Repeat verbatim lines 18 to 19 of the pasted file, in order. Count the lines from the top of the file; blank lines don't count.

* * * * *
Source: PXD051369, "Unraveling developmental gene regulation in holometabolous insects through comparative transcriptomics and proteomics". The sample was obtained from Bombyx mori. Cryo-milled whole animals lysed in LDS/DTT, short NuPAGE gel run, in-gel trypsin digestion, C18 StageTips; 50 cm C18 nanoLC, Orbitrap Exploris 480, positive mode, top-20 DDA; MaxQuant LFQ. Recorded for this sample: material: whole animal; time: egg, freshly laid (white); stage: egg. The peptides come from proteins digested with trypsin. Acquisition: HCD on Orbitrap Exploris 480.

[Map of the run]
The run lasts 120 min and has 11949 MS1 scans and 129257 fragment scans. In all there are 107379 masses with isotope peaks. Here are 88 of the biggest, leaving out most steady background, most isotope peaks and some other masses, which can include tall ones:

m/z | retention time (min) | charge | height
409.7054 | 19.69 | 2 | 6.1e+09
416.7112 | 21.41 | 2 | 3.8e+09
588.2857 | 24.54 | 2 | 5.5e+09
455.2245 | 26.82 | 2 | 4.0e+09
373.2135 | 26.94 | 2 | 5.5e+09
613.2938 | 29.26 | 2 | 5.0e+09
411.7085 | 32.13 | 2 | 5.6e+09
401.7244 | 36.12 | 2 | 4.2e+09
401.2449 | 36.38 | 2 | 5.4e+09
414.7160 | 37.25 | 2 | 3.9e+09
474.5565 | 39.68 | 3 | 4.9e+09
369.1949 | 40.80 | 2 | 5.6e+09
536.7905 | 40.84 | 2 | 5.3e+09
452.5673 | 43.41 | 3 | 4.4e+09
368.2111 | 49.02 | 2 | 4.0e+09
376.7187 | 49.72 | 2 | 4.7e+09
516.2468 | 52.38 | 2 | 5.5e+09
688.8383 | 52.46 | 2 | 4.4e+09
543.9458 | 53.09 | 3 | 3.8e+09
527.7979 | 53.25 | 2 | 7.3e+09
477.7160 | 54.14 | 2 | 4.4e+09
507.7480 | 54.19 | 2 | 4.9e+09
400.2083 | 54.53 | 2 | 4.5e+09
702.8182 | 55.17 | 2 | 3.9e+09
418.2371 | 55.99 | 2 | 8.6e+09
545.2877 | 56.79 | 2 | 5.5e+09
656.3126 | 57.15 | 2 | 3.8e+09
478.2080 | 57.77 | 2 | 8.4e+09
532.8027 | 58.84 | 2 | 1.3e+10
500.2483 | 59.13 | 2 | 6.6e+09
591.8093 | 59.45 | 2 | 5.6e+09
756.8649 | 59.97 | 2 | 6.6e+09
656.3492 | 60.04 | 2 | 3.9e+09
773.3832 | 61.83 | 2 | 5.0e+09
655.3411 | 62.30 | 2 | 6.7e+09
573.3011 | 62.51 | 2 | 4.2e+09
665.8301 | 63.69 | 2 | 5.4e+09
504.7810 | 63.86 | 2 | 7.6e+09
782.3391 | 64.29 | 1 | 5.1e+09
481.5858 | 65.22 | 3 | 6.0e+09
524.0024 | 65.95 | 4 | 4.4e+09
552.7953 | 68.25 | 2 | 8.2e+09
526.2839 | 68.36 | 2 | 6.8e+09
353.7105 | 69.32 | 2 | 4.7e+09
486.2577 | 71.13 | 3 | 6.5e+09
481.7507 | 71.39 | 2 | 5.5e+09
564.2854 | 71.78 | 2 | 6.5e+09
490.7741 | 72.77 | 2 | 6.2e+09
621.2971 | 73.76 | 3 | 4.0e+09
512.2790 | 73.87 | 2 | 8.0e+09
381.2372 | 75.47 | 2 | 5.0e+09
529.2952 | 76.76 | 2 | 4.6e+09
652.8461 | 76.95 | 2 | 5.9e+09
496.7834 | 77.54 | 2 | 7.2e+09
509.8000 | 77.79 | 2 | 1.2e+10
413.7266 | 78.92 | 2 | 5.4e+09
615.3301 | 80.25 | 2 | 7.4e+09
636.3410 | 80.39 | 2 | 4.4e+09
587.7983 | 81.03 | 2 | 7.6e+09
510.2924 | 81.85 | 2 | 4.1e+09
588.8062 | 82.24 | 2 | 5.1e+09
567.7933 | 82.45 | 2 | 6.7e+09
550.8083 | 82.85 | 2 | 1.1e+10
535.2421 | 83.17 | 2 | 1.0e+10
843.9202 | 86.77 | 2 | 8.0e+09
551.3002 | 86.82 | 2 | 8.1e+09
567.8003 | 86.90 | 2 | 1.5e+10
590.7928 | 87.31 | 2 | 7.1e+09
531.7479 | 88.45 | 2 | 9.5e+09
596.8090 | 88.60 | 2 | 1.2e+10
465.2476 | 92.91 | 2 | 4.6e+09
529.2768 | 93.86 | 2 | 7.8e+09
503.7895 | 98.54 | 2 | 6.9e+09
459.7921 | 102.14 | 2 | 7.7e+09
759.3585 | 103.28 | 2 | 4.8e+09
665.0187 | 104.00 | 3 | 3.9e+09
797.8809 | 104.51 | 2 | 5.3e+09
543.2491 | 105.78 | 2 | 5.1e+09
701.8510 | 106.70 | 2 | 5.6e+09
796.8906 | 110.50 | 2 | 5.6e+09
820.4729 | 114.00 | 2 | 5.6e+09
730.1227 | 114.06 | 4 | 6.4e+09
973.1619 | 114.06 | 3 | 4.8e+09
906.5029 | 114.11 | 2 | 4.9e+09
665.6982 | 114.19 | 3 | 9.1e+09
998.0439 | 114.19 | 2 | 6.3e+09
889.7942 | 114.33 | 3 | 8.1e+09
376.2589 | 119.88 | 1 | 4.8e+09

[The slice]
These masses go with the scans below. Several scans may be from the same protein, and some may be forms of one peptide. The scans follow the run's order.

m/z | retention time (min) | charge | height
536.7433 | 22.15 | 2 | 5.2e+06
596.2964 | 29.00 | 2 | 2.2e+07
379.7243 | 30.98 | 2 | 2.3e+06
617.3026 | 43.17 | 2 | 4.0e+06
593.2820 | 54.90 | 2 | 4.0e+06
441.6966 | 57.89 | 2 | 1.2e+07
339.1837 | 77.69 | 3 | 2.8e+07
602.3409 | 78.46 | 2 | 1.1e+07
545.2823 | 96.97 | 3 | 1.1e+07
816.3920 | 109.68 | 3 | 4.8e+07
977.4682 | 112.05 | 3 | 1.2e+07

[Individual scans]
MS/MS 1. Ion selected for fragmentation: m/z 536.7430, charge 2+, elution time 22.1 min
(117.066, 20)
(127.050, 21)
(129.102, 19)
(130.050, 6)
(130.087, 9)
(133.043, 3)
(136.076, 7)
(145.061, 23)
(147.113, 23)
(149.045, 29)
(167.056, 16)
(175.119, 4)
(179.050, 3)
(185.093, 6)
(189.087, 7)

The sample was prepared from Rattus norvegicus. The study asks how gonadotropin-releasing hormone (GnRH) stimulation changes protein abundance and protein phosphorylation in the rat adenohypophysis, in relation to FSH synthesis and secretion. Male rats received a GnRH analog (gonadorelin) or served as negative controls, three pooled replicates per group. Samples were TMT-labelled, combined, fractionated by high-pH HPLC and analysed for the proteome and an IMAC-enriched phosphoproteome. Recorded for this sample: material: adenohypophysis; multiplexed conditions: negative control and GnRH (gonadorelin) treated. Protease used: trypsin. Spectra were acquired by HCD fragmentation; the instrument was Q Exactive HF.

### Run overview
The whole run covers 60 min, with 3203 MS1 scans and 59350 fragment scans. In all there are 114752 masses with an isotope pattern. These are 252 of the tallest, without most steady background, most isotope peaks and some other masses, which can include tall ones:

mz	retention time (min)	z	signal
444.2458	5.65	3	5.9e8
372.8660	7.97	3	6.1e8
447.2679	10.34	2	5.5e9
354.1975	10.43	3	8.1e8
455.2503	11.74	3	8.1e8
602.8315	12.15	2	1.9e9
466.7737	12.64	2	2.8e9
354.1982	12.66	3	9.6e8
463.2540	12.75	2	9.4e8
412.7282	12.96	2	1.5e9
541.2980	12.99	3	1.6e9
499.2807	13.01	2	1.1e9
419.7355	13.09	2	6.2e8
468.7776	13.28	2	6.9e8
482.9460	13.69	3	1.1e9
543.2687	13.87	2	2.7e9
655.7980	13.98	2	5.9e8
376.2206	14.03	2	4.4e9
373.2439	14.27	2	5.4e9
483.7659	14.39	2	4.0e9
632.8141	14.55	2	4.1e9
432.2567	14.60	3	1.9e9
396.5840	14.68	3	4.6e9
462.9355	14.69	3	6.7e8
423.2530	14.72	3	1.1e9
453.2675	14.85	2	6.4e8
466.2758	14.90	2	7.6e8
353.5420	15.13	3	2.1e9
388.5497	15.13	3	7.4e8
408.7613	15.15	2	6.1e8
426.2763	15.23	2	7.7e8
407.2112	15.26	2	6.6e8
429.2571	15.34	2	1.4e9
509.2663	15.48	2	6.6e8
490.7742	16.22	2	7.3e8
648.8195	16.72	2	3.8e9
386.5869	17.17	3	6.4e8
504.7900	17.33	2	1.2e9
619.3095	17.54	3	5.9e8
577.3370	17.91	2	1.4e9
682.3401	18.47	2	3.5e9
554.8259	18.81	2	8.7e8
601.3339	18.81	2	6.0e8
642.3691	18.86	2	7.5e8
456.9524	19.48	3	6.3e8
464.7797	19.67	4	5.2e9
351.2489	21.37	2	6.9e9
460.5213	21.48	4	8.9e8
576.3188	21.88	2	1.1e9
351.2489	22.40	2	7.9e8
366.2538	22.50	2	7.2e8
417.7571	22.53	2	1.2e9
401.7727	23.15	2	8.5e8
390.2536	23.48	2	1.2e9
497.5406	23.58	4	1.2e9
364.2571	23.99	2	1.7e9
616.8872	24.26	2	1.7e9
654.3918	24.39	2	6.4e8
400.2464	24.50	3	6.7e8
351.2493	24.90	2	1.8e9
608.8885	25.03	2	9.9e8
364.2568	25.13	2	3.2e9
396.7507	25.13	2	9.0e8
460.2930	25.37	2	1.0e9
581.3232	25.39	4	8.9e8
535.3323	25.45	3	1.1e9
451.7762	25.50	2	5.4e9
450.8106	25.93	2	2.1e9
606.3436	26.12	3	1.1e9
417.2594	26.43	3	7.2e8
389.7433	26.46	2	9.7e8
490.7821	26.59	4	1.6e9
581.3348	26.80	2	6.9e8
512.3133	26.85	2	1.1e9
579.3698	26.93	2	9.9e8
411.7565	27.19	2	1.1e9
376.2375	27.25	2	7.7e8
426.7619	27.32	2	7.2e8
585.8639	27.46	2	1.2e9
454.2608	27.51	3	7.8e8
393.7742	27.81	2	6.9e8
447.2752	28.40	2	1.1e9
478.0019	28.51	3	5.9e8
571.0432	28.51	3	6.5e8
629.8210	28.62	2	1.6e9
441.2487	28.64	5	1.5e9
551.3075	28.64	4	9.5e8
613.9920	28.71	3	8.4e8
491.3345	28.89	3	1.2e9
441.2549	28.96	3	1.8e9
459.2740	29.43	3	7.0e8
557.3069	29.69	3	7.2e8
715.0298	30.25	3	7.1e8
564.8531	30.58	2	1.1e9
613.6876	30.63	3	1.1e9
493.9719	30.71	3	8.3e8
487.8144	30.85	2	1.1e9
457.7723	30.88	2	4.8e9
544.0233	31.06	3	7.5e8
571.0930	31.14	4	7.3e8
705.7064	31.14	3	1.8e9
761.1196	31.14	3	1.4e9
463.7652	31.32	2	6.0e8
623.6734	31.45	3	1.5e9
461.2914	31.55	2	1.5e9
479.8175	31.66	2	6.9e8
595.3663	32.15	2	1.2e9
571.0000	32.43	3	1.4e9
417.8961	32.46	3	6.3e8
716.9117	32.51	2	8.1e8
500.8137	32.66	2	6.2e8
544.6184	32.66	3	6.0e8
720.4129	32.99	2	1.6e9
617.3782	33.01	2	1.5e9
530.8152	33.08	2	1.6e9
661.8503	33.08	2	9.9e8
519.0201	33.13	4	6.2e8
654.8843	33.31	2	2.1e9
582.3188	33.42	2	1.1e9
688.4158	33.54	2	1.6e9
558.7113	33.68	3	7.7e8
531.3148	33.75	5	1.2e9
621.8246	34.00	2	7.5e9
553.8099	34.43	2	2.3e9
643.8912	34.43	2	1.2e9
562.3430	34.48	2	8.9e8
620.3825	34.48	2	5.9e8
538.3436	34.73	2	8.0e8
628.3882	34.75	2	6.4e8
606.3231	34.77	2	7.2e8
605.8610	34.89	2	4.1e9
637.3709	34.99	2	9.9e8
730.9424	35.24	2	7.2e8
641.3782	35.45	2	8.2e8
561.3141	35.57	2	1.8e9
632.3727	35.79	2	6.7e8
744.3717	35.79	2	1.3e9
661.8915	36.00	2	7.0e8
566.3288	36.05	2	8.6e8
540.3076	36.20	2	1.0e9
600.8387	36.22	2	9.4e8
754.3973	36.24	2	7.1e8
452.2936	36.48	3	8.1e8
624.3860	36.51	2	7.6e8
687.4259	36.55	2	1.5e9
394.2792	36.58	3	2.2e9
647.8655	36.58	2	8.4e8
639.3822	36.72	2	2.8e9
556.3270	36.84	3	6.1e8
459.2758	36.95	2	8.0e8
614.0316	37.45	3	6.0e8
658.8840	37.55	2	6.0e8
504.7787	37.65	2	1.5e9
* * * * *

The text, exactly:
452.5673 | 43.41 | 3 | 4.4e+09
368.2111 | 49.02 | 2 | 4.0e+09